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aws全区号( GST for the right reason, not time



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AT the federal government level, the 12th Malaysia Plan made no specific reference to nor gave any timeline on the reintroduction of the goods and services tax (GST) from now until 2025.

At the ministerial level, the Finance Ministry recently announced that it is “not the right time yet” for the reintroduction of the consumption tax. Will there ever be a “right time”?

My position on GST has been consistent since day one. It is not a question of “when”, but rather “what”, “why”, and “how”.

This piece is yet another attempt to explain the rationale of reintroducing GST in light of the federal government’s growing operating expenditure, particularly the financing sustainability of universal cash transfers (UCT).

In 2012, the initial objective of the 1Malaysia People’s Aid (BR1M) programme was to complement the then government’s fiscal consolidation and subsidy rationalisation agenda.

During its pilot programme, a one-off RM500 payment was handed out to households with a monthly income of less than RM3,000.

Today, the People’s Welfare Aid (BPR) even covers M40 households, as it intends to supplement household incomes during prolonged lockdowns.

If one were to combine these UCTs into an account, it would cost the government RM17.1bil this year, covering about a third of the Malaysian population, up from RM2.2bil with 4.3 million recipients nine years earlier.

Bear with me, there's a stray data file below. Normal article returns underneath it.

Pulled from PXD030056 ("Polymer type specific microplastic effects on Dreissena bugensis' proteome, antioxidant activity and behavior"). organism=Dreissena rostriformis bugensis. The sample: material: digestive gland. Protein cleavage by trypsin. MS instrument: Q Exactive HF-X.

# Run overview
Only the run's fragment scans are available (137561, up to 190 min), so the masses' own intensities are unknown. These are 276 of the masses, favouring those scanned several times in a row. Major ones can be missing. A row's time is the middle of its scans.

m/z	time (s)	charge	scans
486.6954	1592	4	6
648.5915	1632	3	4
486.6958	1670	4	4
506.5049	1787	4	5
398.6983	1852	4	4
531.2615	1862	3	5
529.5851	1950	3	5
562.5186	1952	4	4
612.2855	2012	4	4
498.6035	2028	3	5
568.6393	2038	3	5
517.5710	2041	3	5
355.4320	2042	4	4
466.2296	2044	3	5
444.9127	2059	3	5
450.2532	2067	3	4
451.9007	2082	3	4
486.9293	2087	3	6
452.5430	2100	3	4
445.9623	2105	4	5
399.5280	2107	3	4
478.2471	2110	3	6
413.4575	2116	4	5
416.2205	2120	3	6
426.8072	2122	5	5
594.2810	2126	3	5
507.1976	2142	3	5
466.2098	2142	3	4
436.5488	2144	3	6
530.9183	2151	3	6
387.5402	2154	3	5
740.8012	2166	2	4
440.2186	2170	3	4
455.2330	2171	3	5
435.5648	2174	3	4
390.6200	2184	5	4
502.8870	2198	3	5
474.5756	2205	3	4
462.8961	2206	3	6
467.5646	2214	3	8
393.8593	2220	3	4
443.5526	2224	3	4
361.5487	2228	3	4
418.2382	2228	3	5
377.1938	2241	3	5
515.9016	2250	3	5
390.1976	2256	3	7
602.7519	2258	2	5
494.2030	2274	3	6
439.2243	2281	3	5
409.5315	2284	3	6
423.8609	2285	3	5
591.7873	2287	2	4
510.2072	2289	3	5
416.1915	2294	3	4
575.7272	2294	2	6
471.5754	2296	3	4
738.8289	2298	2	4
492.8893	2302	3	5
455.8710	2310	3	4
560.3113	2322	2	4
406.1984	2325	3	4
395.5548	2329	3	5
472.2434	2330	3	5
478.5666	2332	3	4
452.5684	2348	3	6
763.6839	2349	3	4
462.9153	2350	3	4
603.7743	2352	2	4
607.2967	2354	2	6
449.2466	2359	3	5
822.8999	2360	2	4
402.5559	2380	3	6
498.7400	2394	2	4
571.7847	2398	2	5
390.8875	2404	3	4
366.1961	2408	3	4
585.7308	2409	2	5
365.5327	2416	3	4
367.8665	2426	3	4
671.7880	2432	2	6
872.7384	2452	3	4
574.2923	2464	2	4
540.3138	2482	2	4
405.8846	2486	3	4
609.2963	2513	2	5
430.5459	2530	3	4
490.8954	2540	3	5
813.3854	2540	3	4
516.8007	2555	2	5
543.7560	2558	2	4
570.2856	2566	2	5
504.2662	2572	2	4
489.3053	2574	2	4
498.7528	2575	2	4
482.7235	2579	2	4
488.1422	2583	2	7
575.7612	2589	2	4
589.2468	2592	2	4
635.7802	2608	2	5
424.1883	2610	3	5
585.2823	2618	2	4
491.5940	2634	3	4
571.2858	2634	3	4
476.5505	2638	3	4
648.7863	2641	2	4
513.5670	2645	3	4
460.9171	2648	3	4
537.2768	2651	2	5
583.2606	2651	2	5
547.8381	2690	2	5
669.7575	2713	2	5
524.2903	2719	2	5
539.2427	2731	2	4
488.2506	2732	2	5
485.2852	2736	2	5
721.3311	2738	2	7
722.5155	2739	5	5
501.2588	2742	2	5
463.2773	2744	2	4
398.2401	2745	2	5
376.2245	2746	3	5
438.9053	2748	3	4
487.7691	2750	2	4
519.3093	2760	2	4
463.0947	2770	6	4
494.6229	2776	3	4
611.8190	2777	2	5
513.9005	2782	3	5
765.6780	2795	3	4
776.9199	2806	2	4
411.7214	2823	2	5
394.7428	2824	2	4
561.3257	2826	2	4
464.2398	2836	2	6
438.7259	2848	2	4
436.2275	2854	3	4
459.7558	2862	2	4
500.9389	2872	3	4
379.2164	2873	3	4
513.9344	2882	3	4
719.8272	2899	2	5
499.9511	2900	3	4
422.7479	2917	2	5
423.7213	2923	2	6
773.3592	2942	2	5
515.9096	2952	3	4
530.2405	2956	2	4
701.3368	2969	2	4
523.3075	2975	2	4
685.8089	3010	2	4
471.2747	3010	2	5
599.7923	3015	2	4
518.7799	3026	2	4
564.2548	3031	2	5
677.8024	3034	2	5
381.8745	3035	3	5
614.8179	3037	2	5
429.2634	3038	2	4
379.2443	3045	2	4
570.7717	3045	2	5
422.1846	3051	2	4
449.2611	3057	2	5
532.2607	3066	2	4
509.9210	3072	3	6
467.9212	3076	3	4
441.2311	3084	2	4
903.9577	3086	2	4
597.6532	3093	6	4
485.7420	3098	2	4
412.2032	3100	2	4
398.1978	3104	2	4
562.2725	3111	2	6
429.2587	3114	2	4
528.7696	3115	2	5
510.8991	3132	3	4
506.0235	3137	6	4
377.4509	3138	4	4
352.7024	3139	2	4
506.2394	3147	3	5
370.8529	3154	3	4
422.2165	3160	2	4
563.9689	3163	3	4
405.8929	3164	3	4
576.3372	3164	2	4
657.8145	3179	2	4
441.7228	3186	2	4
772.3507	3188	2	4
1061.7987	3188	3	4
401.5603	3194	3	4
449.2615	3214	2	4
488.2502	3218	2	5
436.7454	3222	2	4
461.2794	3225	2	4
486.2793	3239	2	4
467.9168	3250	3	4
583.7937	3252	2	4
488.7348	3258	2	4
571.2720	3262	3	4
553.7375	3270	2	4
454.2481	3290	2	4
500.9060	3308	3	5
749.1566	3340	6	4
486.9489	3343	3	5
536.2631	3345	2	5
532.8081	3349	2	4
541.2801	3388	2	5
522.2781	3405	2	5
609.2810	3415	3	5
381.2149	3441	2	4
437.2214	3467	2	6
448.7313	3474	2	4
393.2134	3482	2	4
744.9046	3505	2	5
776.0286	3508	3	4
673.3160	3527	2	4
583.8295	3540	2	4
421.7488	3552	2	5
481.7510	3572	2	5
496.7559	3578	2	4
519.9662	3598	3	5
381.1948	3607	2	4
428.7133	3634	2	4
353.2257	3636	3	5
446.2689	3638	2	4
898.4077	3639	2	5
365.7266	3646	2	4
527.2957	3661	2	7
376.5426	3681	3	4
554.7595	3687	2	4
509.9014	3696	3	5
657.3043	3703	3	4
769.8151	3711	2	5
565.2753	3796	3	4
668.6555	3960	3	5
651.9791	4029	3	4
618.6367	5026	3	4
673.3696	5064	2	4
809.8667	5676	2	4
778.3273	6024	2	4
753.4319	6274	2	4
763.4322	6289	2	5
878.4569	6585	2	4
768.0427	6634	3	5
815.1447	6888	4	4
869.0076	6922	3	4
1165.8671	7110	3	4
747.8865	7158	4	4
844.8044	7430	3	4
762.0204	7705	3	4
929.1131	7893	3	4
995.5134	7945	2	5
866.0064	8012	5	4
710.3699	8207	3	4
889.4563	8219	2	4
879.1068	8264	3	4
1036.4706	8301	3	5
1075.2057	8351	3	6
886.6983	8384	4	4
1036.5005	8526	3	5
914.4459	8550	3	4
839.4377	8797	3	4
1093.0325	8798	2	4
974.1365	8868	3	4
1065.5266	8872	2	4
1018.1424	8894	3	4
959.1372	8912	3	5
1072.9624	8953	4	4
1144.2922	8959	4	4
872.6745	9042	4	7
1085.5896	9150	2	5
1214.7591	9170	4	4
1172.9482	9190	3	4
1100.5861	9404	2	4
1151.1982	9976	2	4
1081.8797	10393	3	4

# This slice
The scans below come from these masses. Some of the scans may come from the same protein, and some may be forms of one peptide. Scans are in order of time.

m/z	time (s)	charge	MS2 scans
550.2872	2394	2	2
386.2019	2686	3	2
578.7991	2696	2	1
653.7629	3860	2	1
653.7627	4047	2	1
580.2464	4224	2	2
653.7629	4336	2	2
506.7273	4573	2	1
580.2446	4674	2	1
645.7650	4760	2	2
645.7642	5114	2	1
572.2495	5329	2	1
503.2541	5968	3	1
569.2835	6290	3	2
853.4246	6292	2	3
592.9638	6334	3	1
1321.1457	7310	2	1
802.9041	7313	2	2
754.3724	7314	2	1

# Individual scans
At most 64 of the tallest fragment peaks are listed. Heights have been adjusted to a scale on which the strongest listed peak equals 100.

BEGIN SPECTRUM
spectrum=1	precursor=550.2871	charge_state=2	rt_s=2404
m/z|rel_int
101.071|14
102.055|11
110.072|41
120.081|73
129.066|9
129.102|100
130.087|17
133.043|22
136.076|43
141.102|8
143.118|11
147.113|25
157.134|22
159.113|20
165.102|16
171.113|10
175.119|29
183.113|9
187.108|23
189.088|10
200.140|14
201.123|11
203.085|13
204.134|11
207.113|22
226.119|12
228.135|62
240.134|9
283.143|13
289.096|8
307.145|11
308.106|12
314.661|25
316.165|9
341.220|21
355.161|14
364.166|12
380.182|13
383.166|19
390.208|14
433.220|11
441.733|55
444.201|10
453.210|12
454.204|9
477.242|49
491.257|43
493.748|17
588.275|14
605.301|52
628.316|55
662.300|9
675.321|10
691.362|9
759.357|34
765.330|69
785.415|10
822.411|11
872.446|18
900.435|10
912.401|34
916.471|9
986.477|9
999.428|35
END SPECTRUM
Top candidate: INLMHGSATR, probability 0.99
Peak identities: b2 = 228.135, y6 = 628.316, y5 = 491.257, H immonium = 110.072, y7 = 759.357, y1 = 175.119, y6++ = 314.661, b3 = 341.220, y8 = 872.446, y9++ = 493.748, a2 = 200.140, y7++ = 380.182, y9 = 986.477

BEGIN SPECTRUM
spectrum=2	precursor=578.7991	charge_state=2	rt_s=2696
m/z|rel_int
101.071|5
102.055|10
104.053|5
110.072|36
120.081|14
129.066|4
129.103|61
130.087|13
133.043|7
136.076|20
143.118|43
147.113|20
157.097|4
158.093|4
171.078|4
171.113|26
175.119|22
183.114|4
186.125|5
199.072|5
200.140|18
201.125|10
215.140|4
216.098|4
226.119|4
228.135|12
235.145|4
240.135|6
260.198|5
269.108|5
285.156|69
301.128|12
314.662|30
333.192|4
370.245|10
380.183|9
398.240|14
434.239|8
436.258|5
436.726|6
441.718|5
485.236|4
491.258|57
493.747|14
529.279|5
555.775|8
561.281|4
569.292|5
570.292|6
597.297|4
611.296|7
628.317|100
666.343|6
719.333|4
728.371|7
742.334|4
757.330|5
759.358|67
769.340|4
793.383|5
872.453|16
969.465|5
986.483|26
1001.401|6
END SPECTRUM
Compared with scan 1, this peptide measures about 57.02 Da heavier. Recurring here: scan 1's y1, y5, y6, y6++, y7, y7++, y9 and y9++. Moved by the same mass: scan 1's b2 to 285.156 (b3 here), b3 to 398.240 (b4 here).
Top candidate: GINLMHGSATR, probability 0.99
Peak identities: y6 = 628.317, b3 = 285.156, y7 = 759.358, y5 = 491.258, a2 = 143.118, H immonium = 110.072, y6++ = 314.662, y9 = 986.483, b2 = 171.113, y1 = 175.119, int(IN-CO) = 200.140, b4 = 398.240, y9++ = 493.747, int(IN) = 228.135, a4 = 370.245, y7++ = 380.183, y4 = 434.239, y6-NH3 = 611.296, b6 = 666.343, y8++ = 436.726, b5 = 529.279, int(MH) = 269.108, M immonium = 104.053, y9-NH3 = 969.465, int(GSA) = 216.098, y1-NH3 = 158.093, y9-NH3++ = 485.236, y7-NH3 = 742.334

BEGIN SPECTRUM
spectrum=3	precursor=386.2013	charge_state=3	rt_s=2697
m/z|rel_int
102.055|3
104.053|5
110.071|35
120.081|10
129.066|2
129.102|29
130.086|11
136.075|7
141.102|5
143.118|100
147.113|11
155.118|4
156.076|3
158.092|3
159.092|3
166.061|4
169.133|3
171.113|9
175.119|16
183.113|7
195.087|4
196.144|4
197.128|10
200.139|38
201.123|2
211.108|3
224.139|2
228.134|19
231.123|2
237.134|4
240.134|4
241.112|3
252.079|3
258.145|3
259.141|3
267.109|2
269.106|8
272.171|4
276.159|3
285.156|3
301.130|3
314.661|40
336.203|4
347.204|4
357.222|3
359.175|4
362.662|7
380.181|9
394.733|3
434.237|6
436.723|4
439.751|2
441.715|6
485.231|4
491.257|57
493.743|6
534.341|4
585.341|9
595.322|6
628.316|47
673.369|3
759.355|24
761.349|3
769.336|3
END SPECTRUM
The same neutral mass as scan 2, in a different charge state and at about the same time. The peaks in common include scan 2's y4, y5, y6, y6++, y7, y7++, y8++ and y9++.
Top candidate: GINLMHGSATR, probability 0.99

This represents a compounded annual growth rate (CAGR) of 25.6%.

Following the 14th General Election (GE14), the Pakatan Harapan (PH) government unveiled its maiden budget, where it rebranded BR1M as Cost of Living Aid (BSH) with a smaller budget and number of recipients.

In the same year, the government also overturned GST in favour of an outdated indirect tax system.

It halved the government revenue coming from GST, which was also almost 10% of the total revenue collected in 2018.

The abolishment of GST has negatively affected the sustainability and effectiveness of BSH (later rebranded again by the Perikatan Nasional government as BPR).

When subsidies for major consumer goods – such as cooking oil, sugar and petrol – were fully eliminated, low-income and vulnerable groups continued to feel the pinch.

The PH government had little fiscal room to expand the BPR’s coverage due to a narrower tax base, straining the present government’s fiscal position as well.

In addition, the reintroduction of subsidies following GE14 and subsequently, the prolonged lockdowns, have complicated the inter-agency coordination for future fiscal reforms.

Considering that both sides of the parliamentary aisle decided to continue with BPR and its iterations, any alternatives in pursuing UCT without expanding the tax base would be detrimental and regressive: it negates the first-best outcome, increases the deadweight loss to the economy, leads to an inefficient allocation of resources and encourages agencies’ “turf” which will impede effective public sector coordination.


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